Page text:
Referring to the musical Follies as “old fashioned” when it first ran on Broadway at the Winter Garden Theatre in 1971 was reportedly a surefire way to irritate its original director, Hal Prince. However, in placing this Stephen Sondheim show at the Marquis Theatre following a successful run at the Kennedy Center in Washington D.C., the goal of its current creative team is to achieve a “classic” sound comes at the suggestion of its original orchestrator, Jonathan Tunick.
“What Jonathan just told me is that Follies only works when it is grand. And this production is grand,” the musical director and conductor of this upcoming Broadway revival of Follies, James Moore, told me during a break in rehearsals.
Follies takes place in a theatre on the eve of its demolition. Its main characters are a set of actors who once graced the stage during the era of Weismann’s Follies. They reminisce and long for those early days of musicals and become haunted by their memories. It’s with these themes in mind that Follies almost requires lush orchestras, costumes, and traditions.
One major aspect of this production that helps give it a “classic” sound is the lavish 28-piece orchestra. More recently, many Broadway shows have been orchestrated to be played by a smaller number of musicians. “It’s thrilling to have a full-sized orchestra,” Moore boasted. “When audiences saw the show at the Kennedy Center, they loved the rich sounds emanating from the orchestra. We are very fortunate that the Marquis can accommodate the number of musicians required to accomplish this traditional sound.”
In his book, historian Ted Chapin chronicled the creation of the original production, Everything Was Possible: The Birth of the Musical Follies. “The size and makeup of the orchestra is a group decision, influenced primarily by [Sondheim] and the producer, the composer with artistic concerns and the producer with budgetary ones,” he wrote.
As conductor and musical director, Moore is today’s authority on traditional Broadway musicality, having done both the recent Broadway revivals of Ragtime and South Pacific. “My goal is for everyone in the audience to feel the same thrill that I have when I’m standing on the podium in the pit, and the sound washes over me,” Moore said. “I am lucky.” In addition to the 28 musicians in the orchestra pit, on stage at the Marquis Theatre there’s an entirely different set of finely tuned instruments, in the form of an A-list cast of actors.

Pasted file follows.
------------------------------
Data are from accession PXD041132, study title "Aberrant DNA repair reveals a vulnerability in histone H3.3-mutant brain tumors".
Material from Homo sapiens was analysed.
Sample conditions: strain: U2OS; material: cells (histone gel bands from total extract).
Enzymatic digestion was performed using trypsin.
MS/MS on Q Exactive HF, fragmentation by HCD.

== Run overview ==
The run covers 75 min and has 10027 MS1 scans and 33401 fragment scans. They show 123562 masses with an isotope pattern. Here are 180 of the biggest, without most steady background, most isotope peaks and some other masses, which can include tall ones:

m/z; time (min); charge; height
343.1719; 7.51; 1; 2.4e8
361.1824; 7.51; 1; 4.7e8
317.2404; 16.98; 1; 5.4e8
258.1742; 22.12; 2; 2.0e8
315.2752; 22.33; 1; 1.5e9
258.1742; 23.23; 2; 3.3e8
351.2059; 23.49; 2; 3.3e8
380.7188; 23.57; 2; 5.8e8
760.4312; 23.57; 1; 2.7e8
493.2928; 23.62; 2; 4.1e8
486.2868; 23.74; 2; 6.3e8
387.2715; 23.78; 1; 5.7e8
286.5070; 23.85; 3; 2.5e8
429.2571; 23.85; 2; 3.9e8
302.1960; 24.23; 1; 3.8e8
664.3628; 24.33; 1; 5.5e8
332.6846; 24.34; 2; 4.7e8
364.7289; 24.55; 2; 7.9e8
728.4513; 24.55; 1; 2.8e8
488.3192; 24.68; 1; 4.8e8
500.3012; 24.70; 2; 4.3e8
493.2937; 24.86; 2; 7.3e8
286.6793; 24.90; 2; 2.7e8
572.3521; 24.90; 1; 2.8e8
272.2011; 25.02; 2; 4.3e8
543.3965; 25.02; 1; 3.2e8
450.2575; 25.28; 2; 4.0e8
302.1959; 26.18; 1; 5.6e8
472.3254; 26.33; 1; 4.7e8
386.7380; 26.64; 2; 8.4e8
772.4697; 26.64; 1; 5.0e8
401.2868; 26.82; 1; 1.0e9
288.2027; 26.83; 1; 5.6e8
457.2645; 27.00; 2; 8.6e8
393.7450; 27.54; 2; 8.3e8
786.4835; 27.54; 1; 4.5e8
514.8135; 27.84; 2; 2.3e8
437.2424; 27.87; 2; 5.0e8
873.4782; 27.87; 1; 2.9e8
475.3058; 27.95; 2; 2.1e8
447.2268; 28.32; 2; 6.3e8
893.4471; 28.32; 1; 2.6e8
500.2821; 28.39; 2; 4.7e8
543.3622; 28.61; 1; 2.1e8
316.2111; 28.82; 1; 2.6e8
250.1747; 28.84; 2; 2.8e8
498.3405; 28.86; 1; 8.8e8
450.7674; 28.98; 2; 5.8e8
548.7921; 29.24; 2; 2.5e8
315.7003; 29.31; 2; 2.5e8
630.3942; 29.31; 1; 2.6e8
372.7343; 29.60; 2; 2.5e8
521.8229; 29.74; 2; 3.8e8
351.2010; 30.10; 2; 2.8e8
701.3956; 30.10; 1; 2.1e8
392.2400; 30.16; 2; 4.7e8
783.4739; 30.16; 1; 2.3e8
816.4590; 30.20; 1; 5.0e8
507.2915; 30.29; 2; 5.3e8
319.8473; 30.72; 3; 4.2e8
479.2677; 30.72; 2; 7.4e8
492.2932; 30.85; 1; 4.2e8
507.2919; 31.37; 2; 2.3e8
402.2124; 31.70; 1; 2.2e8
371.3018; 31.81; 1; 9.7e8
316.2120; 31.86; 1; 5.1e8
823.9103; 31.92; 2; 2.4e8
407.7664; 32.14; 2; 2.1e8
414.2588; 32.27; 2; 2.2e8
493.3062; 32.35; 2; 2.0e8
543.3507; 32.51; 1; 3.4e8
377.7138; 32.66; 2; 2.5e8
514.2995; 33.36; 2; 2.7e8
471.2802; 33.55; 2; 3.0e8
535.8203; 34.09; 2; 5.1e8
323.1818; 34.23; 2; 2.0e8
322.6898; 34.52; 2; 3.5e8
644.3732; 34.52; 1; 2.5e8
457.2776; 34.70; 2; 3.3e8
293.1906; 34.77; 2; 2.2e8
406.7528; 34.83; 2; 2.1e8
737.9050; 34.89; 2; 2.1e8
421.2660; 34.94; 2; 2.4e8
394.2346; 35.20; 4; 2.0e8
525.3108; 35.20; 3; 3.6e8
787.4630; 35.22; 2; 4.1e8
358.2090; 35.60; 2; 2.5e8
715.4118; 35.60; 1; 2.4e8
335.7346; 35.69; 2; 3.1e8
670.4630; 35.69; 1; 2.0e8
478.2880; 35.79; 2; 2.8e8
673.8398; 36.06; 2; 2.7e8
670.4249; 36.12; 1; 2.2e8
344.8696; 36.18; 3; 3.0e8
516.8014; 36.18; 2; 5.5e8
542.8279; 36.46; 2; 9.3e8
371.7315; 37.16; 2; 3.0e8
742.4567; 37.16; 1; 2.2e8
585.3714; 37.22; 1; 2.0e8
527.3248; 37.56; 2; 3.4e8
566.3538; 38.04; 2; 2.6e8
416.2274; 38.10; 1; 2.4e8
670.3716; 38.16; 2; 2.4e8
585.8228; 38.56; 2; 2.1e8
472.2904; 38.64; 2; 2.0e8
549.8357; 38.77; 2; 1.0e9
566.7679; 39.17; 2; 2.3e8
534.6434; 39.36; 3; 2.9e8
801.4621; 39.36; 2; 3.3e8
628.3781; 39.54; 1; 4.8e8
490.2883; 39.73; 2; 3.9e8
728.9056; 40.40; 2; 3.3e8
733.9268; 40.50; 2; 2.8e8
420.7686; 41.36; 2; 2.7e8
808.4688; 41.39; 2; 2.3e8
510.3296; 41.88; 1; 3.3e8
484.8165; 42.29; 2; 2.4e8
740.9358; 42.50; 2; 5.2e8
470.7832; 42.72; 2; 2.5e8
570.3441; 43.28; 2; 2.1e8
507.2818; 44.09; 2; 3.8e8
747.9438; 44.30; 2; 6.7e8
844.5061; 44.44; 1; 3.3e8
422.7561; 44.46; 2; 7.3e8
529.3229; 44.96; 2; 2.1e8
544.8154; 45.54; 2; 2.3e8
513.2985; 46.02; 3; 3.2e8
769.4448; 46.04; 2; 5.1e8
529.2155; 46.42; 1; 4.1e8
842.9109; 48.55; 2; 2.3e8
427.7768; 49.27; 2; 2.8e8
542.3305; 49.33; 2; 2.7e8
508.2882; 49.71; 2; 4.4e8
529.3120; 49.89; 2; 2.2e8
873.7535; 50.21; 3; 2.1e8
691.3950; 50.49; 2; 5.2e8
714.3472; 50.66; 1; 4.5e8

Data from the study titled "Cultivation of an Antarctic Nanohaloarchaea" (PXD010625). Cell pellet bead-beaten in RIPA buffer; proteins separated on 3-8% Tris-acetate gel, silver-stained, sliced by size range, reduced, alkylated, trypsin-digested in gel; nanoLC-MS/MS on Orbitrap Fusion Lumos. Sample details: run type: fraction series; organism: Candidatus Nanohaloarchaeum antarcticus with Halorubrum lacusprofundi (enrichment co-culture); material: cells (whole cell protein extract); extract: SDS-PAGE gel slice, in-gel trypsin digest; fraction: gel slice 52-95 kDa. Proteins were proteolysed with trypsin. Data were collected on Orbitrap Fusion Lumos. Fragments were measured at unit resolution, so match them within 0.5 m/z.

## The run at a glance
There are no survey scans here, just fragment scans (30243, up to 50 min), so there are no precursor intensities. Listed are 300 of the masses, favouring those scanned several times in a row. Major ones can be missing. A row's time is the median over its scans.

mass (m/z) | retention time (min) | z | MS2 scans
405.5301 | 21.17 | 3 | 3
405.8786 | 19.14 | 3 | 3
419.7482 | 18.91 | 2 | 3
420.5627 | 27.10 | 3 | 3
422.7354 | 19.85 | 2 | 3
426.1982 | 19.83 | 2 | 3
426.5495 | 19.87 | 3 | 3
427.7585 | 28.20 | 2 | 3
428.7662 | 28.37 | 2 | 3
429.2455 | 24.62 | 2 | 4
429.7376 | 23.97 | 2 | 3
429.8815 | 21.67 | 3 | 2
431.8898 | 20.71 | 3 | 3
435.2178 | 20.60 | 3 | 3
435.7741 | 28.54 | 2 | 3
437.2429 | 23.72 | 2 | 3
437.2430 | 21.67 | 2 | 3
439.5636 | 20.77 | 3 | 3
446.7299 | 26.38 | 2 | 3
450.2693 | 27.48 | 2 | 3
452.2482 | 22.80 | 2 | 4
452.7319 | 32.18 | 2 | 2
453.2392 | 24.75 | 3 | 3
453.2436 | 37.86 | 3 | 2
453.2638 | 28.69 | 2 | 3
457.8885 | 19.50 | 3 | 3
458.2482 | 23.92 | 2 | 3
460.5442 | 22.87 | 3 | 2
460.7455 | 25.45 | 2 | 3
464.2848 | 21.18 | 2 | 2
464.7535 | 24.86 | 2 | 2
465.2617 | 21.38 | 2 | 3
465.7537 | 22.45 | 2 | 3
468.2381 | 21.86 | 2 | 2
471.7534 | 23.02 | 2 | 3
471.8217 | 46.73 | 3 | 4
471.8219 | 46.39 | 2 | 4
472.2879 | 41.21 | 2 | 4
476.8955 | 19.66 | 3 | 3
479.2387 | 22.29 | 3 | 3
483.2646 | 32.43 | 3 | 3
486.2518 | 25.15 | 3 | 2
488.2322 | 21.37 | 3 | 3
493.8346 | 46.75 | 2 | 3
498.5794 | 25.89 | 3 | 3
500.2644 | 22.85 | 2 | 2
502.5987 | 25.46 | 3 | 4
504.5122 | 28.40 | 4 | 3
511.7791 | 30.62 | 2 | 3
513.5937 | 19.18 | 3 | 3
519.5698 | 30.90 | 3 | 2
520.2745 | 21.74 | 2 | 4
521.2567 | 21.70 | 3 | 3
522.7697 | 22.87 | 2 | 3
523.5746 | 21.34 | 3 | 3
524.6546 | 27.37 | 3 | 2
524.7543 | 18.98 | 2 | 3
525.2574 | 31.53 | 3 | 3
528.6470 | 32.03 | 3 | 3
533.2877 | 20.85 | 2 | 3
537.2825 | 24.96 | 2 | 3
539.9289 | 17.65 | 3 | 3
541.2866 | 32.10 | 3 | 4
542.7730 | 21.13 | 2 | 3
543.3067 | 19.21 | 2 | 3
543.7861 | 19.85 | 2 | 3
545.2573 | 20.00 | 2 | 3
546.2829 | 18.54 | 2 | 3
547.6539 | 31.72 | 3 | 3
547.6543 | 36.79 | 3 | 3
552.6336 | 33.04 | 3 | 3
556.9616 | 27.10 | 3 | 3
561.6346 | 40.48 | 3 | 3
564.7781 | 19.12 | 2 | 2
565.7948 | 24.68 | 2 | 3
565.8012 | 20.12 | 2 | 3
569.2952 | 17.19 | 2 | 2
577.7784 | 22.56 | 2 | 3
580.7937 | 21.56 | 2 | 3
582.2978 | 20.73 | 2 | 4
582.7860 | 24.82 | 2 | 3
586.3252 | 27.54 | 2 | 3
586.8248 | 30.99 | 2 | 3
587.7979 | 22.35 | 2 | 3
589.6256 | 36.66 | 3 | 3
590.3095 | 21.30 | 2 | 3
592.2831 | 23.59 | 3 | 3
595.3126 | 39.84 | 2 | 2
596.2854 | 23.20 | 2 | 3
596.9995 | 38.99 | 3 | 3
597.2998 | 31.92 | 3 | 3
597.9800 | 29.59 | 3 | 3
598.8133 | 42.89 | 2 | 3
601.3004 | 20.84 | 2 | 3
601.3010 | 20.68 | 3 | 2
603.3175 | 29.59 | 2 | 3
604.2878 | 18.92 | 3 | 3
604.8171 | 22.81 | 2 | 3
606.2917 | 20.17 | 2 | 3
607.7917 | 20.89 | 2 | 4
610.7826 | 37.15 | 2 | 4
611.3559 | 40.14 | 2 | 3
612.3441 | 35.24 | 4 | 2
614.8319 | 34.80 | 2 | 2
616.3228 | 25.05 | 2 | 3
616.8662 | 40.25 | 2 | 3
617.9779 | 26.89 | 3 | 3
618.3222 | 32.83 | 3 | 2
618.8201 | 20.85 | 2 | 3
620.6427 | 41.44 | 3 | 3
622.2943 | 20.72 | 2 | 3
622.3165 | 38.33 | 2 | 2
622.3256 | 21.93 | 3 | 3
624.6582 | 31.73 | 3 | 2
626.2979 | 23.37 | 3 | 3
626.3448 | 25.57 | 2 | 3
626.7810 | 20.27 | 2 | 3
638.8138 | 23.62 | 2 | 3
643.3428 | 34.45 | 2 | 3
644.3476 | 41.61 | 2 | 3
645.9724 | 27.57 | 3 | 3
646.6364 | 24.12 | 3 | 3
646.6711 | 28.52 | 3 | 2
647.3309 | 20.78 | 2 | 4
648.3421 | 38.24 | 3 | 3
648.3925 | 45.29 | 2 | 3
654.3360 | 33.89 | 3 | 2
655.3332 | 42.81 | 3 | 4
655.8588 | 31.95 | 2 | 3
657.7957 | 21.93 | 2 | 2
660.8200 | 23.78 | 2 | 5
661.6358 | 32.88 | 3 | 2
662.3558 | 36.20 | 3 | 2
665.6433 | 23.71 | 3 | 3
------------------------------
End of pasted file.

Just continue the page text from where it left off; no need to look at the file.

Referring to the Follies performers as an “embarrassment of riches,” Moore has been excited to work with the likes of Bernadette Peters, Jan Maxwell, Danny Burstein, Ron Raines and Elaine Paige. With the full orchestra and actors in his arsenal, Moore feels ready to present this Sondheim treasure to Broadway audiences, knowing that a show like Follies comes with some expectations.
The original 1971 production of Follies ran for little more than a year and its only other revival, in 2001, lasted a mere five months. Although few theatregoers have actually seen a live production of the show, it features many of Sondheim’s most beloved and popular songs, including “I’m Still Here,” “Broadway Baby” and “Losing My Mind.” “This is really well-known material that people have a lot of opinions about. These songs are so well known, and anytime you do a Sondheim show, you just have a target on your back,” he said half jokingly.
Another high-profile song from Follies is “Waiting for the Girls Upstairs,” as it carries a special attachment for Sondheim. “In some ways this song was the key to the whole show,” Chapin wrote in his book. “Not only had it been one of the first songs written, but its evolution paralleled the evolution of [the show’s earliest incarnation] into Follies.”
Moore did get some assistance from the composer, Sondheim, as the musical mastermind travelled to D.C. during the recent production, sitting in on early rehearsals and giving out advice to the new creative team. “We sang through the show to him and he had a lot of feedback,” Moore said. “He’s not a composer too concerned with tempos, but rather how to interpret things. He told me what not to let actors do while singing the songs.”
The entire Follies team, both cast and crew, were only given two weeks of rehearsal before starting performances in front of paying audiences at the Marquis Theatre, as the decision to transfer from D.C. to Broadway was made rather quickly, but Moore sounded excited as he looked ahead to the limited engagement on Broadway. “It helps that I’m so familiar with the show, having just finished the other production, but my biggest hurdle is getting an entirely new orchestra working together in a new theatre.” He’s now putting the music together in front of audiences each night, as previews began August 7th.
I first wrote this article for BroadwayDirect.com